Step

With the base of the stool completed, building the slide-out step is simple. That's because the step is basically just a scaled-down version of the base. The only major difference is the stop system that is part of the top. But more on that a little later.

SIDES. Like the base, 1 started out building the step by gluing up a couple of %"-thick blanks for the step sides (D), see drawing at right. Then after cutting these to size (14" x 7l/i"), I cut the mortises for the rails.

The step sides (D) match the profile of the base sides (A). They're angled and have a curved cut-out at the bottom. So this time, I didn't have to do any measuring for the layout — I just traced them, see detail 'a'.

After cutting the sides to shape and sanding the edges, I routed a bull-nose profile on all but the top edges, to match the bullnose on the base.

RAILS. The step sides are joined by a pair of step rails (E). These pieces are cut to size and tenons are cut on the ends to fit the mortises in the sides. But since this distance will determine the final width of the step, the important thing to watch here is the shoulder-to-shoulder distance of the tenons (12%" in my case), see detail 'b'.

After cutting the tenons, I dry assembled the sides and rails to make sure the step fit between the sides of the base with just the right amount of clearance. There should be an Vs" gap between the base sides and the step sides, see detail 'b' above.

Once I was satisfied with the fit of the step, I took it apart and drilled countersunk screw holes in the rails (to attach the step top). Then I cut out the curves on the bottom edge of each rail and sanded them smooth.

TOP. After gluing up the step sides and rails, I turned my attention to making a top for the step. Like the top on the base, the step top (F) starts off as a glued-up blank, see Fig. 4. But the dimensions are slightly different (14" x 15"). The top uses a simple system of stops to limit the step's travel. When the step is pulled out, a back stop hits the stop pins and keeps the step from being pulled all the way out of the base. And when it's pushed back in,

Cut stops to fit in slots in ends of top

NOTE: Front and back stops are cut from a single blank

'// radius on bottom edges

FIRST: Cut slots on ends of top auxiliary fence

BACK

STEP Fh woodscrew RAIL

stops at the front of the top prevent the step from being pushed in too far.

These stops are fitted into slots that are cut on the sides and back edge of the top, see Fig. 3. First I cut the W-wide slots on the ends of the top, see Fig. 3a. Then I raised the blade and cut a deeper slot along the back edge of the top, see Fig. 3b.

STOPS. The stops are cut from a single 2"-wide blank that is thicknessed to match the width of the slots in the edges of the top. I cut the two front stops (G) to width first, but I left them a little long (5") at this point.

The front stops ensure that tire step will be centered in the base when it's pushed all the way in. To determine the length and position of these stops, just slide the step top into the base, center it from front to back and insert the stops in the slots until they touch the stop pins, see Figs. 5 and 5a.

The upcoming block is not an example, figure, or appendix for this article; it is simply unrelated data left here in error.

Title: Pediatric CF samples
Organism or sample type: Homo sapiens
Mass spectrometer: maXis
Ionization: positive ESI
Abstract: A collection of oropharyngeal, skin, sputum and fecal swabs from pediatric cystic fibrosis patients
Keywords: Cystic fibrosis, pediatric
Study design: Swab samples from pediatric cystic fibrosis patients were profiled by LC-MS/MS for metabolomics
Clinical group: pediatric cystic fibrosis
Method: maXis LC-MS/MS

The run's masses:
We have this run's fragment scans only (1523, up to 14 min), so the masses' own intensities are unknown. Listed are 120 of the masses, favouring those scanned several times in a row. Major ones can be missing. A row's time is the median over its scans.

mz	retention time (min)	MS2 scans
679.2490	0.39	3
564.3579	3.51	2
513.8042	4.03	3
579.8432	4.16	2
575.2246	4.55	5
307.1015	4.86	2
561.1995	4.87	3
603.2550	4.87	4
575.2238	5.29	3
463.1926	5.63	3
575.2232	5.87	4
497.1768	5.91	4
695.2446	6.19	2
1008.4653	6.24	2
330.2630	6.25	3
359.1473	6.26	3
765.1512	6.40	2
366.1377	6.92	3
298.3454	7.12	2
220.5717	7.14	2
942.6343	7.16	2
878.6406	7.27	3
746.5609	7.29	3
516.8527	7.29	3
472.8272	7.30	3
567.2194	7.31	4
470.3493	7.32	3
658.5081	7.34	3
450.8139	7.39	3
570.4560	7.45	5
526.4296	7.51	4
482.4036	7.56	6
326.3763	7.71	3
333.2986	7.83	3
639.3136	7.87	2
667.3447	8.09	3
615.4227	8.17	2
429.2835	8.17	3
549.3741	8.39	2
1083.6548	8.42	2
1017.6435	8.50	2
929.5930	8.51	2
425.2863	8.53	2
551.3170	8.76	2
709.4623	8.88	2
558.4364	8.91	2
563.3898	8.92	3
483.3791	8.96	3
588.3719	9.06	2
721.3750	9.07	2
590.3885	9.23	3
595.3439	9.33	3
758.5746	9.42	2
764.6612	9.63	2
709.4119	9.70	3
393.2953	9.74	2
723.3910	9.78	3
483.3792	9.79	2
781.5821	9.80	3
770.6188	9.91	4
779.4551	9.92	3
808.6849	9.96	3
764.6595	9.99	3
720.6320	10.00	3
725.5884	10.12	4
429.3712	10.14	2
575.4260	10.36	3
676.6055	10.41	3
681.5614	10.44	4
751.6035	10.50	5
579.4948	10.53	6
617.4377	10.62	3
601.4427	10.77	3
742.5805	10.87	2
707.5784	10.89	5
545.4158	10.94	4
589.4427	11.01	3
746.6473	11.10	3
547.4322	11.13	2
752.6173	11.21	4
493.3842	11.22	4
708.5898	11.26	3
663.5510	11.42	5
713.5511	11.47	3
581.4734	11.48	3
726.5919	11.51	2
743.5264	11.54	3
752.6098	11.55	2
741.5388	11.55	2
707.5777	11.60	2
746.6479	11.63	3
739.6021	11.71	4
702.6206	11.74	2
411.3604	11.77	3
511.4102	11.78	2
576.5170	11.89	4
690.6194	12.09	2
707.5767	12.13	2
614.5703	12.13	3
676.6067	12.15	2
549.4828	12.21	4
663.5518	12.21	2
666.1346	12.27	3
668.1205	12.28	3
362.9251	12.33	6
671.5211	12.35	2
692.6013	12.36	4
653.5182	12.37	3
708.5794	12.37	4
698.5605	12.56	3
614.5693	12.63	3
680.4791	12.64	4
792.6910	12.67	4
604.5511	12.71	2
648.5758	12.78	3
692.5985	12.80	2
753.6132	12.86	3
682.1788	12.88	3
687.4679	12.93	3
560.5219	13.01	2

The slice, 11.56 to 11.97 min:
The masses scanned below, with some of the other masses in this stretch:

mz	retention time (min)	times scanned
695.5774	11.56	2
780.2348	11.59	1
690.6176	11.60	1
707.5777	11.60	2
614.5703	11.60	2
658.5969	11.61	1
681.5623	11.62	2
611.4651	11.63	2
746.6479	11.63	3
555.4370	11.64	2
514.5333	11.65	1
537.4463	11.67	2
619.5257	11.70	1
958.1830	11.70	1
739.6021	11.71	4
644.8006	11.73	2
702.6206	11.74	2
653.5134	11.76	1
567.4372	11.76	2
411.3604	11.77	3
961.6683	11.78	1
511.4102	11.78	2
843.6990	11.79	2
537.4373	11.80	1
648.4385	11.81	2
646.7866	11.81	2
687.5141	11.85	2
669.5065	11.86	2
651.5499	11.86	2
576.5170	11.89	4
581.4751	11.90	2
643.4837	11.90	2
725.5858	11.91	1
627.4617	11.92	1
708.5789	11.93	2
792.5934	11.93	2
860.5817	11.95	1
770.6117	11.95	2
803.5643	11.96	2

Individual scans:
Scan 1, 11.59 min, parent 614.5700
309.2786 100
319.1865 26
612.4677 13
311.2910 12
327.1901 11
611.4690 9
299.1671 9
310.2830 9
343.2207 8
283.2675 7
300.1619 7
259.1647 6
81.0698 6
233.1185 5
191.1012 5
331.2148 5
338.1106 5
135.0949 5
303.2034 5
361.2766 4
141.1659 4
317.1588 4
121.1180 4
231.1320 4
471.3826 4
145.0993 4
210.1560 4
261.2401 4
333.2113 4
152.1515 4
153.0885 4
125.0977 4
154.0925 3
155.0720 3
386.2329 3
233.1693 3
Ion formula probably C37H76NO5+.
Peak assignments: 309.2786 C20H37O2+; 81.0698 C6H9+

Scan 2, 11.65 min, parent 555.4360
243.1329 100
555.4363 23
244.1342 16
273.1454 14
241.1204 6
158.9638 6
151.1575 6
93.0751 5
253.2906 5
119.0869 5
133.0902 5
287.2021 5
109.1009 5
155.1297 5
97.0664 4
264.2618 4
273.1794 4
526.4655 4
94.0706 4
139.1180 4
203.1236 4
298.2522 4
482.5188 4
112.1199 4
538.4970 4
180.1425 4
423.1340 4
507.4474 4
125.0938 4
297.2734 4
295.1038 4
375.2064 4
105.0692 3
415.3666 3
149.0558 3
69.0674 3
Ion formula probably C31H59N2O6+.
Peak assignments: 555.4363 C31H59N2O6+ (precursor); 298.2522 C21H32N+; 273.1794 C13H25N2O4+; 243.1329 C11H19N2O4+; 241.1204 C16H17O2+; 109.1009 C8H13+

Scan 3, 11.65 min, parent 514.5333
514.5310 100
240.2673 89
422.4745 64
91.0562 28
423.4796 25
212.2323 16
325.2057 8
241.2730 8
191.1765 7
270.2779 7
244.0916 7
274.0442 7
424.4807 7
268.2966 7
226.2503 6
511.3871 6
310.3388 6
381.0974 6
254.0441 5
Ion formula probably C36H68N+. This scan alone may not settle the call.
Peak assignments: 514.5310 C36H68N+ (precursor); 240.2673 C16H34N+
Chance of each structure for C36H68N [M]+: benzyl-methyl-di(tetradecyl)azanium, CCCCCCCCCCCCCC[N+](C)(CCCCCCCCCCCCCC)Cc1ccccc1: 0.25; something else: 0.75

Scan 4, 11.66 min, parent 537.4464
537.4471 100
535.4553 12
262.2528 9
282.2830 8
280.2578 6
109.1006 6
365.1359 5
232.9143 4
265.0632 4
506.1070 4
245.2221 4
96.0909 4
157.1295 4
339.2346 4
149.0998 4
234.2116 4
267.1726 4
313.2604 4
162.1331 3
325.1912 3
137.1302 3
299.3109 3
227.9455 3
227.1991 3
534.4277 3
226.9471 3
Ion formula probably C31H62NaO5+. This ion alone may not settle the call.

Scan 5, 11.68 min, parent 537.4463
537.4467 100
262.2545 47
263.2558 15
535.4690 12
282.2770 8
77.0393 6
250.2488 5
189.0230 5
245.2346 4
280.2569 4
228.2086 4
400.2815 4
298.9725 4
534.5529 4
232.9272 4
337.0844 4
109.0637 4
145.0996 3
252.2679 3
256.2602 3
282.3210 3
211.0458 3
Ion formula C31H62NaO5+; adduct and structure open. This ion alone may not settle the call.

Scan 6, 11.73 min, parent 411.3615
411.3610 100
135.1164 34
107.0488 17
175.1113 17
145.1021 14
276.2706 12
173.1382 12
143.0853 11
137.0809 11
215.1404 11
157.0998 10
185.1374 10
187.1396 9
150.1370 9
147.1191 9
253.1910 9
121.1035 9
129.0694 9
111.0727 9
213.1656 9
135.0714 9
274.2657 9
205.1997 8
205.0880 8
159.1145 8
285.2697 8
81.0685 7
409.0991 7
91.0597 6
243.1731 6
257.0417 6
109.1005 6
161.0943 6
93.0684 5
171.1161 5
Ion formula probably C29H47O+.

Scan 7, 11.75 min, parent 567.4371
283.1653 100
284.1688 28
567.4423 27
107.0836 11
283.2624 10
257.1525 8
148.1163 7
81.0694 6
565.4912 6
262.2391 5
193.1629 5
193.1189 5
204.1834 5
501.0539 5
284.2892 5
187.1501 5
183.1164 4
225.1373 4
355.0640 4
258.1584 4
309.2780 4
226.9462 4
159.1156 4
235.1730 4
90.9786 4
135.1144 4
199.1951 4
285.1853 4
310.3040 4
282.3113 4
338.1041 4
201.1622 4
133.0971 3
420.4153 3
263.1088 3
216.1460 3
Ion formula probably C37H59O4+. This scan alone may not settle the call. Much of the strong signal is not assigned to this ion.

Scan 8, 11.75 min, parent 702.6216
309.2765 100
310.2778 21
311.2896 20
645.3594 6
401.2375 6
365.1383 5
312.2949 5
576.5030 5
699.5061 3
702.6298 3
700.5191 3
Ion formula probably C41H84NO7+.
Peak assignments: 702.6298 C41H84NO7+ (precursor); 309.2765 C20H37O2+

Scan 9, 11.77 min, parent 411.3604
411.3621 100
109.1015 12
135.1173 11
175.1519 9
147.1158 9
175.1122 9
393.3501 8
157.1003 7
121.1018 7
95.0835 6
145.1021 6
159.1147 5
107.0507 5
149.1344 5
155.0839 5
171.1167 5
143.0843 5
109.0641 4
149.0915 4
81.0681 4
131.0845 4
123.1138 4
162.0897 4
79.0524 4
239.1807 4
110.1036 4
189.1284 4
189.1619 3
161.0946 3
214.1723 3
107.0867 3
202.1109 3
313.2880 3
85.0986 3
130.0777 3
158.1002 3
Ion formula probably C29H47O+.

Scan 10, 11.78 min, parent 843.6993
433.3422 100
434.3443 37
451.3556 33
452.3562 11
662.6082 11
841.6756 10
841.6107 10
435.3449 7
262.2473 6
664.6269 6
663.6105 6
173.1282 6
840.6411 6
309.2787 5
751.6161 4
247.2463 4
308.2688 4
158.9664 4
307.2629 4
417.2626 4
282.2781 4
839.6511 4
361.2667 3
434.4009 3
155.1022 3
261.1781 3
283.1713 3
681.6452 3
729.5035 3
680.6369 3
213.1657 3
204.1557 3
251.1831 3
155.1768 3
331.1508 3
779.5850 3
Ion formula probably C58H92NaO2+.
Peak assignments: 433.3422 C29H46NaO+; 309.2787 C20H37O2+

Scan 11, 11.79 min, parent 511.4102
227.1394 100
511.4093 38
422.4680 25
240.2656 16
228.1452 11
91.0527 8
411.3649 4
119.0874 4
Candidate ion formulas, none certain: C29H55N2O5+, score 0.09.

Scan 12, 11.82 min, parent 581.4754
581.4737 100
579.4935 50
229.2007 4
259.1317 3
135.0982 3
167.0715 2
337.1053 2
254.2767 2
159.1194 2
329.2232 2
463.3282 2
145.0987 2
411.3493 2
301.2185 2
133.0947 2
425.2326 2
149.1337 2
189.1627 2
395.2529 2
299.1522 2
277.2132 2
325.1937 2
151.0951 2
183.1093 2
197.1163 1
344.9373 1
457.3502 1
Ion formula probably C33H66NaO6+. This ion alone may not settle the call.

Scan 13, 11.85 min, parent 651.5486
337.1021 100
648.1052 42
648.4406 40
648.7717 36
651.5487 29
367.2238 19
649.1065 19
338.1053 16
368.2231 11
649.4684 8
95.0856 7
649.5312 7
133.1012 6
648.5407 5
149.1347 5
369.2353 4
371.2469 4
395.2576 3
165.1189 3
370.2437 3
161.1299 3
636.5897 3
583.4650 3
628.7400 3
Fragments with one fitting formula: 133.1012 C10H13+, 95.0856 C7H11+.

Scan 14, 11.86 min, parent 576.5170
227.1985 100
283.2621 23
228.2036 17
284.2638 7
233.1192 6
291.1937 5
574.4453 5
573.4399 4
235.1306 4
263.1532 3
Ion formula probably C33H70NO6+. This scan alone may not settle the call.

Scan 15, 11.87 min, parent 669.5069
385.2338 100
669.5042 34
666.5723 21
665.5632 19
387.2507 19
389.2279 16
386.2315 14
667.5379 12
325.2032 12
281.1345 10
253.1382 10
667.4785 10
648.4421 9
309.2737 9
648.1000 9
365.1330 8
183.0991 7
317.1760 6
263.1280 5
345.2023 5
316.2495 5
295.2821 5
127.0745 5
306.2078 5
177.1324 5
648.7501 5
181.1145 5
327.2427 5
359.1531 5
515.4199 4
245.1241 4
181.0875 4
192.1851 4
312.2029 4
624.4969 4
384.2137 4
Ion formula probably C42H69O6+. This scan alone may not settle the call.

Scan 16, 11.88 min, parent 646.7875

After marking the length of the stops, they can be removed, cut to size, and then glued back in place.

BACK STOP. The back stop (H) is a little different. It gets screwed in place rather than glued, see Figs. 6 and 6a. This way, you can remove it in order to get the step in and out of the base for finishing or repair. (Note: The back stop is screwed in place from the underside of the top.)

After screwing the back stop in place, the curves can be laid out, cut, and sanded smooth. Then I routed the same bullnose profile on the front and back edges of the top.

ATTACHING THE TOP. When it came time attach the top to the sides and rails of the step, I wanted to make sure that the sides of the step would line up with the sides of the base. To do this, I removed the back stop and centered

the step top in the base. Then I marked the location of the screw holes on the underside of the top. Now the side and rail assembly can be glued and screwed to the step top, see Figs. 7 and 7a.

Finally to finish the stool, I removed the back stop and step and applied a golden oak stain. Then I wiped on three coats of an oil finish. EES

MATERIALS

D Step Sides (2) 3/4x71/4-14 E Step Rails (2) 3/4 x 21/2 - 14V4 F Step Top (1) 3/4x 14- 15

G Front Stops (2) V4 x 1/2 - 5 rgh. H Back Stop (1) V4x2-15

CUTTING DIAGRAM

W x 5VZ - 96" Oak (3.66 Bd. Ft.)

A

A

A

A

A

A

74

V/

3A" x 5Vi" - 96" Oak (3.66 Bd. Ft.)

s

B

6, H

s

t !

£ V/M

Front stop

FRONT STOP

Front stop

NOTE: Insert buck stop in top before cutting curve and routing edge

NOTE: Insert screws into bottom side of top piece

STOP

STOP

NOTE: Insert buck stop in top before cutting curve and routing edge

NOTE: Insert screws into bottom side of top piece

NOTE:

Align edges of step with edges of base

NOTE:

Align edges of step with edges of base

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Woodworking Tools and Installation Tips

Woodworking Tools and Installation Tips

There are a lot of things that either needs to be repaired, or put together when youre a homeowner. If youre a new homeowner, and have just gotten out of apartment style living, you might want to take this list with you to the hardware store. From remolding jobs to putting together furniture you can use these 5 power tools to get your stuff together. Dont forget too that youll need a few extra tools for other jobs around the house.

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